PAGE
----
It’s tough to crap on flaggers too much. After all, these guys are not exactly raking in the cash like a Twinkie dealer at a fat camp. After a quick briefing in the morning they get paid a hot dog and a soda to sit in the sun all day and be solely responsible for the safety of the best motocross riders in the world. That’s a lot of pressure… and nitrates. In this particular instance the flagger needed to get to the other side of the track [the outside] and push riders to the inside, away from Trey’s bike. The problem was that there wasn’t really a break in traffic where he could safely do that. That or the flagger, realizing he had a crash of significance in his section, was trying to steer riders away from the crash scene with the smell of crap in his pants.
I had a couple moments early in my career where I didn’t check up when I saw a yellow flag. You only have to t-bone a downed rider’s bike and fly over the handlebars like an ejected fighter pilot one time to earn a healthy respect for that flag. However, the rule says that the yellow flag is just a warning so they aren’t breaking any rules… just taking their health into their own hands. That’s where it is very important to have heads-up flaggers and many of the guys coming out every year have done it before and do a great job.
Dear all great one Ping! I wanted to ask why a rider would leave arguably the best trainer in the sport currently, Alden Baker? I posed this question on the line at the last bench race but it just turned into an argument about who is better MC or RC (My opinion is that the King rules the castles, but the GOAT rules the lands). But back to my question, which could be a 2 part answer if the great one can spare his time. With the résumé that Baker possesses with so many wins why would riders want to not employ his services any longer? And why do riders tend to slip back a bit when they leave his tutelage?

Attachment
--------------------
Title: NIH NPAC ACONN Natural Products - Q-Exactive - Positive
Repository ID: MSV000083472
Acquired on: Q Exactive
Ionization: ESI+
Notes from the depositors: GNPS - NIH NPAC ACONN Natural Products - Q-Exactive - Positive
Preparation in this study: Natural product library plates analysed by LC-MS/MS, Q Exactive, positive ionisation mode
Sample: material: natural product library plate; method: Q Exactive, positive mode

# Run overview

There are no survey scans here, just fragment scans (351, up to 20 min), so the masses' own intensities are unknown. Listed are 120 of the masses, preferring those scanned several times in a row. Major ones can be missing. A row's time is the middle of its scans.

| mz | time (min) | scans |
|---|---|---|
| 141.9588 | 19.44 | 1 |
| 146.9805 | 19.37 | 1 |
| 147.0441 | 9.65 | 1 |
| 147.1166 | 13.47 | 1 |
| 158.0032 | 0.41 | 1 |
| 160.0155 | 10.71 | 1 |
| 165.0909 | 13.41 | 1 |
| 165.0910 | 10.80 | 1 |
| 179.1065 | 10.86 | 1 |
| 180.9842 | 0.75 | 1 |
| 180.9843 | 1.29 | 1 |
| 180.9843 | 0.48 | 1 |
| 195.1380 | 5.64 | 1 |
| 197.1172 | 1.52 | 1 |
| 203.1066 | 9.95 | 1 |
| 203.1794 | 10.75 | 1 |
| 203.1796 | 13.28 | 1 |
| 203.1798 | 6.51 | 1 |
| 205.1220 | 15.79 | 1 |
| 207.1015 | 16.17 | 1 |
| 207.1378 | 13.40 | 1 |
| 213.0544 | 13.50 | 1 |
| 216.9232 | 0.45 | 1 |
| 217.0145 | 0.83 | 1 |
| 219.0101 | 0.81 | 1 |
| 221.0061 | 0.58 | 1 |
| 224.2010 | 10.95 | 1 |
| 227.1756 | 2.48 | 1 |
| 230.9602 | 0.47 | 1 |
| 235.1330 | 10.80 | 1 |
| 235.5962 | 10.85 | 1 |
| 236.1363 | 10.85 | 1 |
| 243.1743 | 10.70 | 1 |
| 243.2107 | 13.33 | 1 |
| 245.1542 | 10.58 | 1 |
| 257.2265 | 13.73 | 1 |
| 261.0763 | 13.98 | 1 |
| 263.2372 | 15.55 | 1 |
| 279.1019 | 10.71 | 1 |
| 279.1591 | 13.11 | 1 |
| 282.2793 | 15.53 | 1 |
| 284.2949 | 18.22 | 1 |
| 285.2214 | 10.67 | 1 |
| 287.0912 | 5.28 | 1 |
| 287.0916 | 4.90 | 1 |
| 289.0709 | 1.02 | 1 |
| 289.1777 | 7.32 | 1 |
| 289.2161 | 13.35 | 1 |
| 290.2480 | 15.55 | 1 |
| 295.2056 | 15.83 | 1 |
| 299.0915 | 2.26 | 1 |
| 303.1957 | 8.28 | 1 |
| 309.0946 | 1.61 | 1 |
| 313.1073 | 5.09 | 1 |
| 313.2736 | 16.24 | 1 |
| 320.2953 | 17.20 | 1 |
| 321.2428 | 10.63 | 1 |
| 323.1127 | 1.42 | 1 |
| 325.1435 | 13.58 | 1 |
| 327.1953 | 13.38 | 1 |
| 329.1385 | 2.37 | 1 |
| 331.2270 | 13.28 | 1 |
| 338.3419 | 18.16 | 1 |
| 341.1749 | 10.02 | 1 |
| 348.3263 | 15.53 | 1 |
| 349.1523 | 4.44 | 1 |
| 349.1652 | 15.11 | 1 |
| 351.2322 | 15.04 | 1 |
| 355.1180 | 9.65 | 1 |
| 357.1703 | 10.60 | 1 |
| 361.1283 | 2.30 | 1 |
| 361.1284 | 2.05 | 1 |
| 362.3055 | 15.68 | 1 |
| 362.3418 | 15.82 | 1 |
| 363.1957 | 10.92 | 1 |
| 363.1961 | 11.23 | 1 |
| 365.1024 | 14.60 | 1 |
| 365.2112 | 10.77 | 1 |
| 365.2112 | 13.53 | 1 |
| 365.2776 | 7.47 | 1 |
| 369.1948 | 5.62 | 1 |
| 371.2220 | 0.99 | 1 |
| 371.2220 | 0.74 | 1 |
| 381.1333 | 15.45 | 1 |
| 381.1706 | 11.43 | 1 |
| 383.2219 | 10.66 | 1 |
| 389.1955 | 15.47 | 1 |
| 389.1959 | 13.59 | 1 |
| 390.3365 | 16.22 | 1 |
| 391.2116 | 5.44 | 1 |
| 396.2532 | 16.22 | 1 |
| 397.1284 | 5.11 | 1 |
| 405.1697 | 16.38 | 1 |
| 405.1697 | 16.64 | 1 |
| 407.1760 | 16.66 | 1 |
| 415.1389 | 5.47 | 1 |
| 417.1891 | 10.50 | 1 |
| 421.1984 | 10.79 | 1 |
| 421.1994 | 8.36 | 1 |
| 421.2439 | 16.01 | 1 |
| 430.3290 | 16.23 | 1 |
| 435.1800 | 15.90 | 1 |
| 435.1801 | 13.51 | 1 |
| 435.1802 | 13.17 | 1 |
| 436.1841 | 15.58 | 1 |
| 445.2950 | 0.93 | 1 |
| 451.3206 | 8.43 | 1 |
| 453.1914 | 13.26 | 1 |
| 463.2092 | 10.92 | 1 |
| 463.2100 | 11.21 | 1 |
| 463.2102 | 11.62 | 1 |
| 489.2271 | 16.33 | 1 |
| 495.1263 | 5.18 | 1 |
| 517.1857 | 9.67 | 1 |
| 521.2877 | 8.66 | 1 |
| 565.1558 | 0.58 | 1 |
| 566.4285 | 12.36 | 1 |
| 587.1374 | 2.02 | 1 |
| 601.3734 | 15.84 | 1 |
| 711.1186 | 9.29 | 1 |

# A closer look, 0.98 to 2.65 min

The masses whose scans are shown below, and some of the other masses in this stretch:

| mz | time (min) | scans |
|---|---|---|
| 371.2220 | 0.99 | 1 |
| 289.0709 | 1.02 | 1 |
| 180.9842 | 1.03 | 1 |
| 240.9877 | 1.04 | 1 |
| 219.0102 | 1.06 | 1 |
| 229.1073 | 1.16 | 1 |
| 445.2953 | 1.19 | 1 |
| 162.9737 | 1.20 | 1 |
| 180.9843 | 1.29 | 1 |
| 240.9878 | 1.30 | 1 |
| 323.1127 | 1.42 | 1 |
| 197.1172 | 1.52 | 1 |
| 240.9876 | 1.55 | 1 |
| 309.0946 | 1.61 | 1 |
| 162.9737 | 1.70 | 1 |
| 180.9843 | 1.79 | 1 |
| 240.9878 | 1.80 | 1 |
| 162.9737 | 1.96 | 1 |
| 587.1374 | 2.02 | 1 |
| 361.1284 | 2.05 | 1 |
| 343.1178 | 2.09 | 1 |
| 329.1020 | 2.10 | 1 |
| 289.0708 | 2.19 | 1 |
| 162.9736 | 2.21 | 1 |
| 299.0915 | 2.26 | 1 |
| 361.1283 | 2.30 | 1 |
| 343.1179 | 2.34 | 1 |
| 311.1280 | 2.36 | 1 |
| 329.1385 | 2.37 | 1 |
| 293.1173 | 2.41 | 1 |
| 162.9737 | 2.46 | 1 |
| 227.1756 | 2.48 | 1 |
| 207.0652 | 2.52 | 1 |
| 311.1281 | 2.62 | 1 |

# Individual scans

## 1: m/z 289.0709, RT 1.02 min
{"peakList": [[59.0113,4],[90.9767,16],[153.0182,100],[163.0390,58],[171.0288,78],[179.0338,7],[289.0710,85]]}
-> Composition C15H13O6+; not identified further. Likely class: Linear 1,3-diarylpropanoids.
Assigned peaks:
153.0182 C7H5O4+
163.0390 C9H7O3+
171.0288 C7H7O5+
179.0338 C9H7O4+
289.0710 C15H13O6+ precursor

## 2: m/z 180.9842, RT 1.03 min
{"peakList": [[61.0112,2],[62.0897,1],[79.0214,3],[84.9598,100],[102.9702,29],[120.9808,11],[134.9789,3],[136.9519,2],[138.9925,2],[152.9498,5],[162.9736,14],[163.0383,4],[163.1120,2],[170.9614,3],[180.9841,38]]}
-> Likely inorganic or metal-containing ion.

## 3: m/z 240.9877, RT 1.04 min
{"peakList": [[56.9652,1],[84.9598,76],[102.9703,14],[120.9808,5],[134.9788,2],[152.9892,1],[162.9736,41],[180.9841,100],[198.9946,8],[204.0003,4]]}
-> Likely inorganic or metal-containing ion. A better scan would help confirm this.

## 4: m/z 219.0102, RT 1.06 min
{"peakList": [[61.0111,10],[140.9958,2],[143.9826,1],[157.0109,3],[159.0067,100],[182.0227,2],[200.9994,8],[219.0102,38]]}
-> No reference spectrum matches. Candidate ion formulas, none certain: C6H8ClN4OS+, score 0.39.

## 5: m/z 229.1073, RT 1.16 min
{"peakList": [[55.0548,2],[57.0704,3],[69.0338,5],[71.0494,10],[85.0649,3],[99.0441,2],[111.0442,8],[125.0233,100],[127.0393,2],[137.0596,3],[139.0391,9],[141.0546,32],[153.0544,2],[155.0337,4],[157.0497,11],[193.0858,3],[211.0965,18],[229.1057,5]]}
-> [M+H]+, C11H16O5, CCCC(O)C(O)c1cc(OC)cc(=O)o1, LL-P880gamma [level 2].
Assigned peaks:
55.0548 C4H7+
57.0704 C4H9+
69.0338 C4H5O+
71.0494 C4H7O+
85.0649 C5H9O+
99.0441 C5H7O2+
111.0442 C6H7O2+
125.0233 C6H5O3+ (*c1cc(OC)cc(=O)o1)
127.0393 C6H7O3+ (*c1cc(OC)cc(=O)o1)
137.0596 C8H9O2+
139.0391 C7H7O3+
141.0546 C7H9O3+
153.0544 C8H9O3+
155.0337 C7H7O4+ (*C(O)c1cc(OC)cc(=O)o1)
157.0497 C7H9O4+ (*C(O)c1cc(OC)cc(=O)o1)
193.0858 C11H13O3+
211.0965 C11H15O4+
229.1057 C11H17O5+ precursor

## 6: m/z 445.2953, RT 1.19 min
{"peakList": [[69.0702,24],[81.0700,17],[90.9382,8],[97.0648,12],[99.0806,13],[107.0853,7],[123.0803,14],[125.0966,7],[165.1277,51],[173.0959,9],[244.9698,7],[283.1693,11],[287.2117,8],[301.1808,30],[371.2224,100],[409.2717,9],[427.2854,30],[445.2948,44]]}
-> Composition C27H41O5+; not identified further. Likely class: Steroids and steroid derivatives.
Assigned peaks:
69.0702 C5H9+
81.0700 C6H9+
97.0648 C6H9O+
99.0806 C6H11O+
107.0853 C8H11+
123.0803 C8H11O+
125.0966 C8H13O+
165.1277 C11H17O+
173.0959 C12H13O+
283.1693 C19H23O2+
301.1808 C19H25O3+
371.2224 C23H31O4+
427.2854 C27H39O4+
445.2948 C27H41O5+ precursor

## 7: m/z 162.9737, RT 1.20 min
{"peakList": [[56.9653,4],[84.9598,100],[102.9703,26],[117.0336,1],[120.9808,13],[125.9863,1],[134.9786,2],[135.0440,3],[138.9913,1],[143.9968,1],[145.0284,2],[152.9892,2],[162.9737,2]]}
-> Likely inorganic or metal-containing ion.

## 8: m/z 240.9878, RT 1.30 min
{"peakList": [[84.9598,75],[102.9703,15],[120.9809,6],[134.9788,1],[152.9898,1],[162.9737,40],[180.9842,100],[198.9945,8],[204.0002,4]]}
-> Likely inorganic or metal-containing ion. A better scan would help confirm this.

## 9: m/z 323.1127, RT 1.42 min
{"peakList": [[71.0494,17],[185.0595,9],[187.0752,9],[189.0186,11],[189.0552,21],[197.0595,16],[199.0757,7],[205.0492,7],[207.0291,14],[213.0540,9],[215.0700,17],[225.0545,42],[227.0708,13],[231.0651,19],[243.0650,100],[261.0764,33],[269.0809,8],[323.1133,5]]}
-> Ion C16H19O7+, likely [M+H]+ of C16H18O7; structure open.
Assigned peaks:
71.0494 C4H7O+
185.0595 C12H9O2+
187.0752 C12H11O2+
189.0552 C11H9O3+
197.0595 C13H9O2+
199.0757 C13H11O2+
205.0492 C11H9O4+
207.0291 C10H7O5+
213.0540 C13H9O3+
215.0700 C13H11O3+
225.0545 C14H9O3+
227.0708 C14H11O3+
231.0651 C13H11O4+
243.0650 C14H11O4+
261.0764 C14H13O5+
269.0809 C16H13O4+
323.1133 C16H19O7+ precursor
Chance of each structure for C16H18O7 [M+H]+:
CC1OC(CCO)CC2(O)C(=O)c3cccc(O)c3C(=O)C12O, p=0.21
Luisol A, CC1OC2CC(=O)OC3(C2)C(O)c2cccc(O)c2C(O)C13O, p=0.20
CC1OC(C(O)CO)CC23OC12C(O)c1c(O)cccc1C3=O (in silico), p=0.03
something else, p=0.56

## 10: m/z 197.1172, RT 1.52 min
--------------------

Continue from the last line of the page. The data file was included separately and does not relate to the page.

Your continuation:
Few time writer, hoping to hear your thoughts.
If you have a successful program with a trainer, regardless of who it is, you only leave for two reasons: You are tired of all the hard work and ball-busting that comes with having a trainer crack the whip on you or you are tired of paying him the money and you think you can do it on your own.
Think about it. If you trainer with the same guy for a year or two you know all the tricks, right? You have all the knowledge that the trainer has so you can save yourself a couple hundred grand [after bonuses] and just do it yourself. Right? But you typically end up not pushing yourself hard enough and you would easily have made that money back if you had better results. Aldon has done an amazing job with the riders he’s had. He pushes guys to their limit physically, which in turn makes them strong mentally.
You also have to consider the riders he’s had. I’m pretty sure Carmichael, Stewart, Dungey and Villopoto would have all been champions with or without any specific trainer. Aldon just helped them get the best out of themselves and he has an incredible resume to prove it.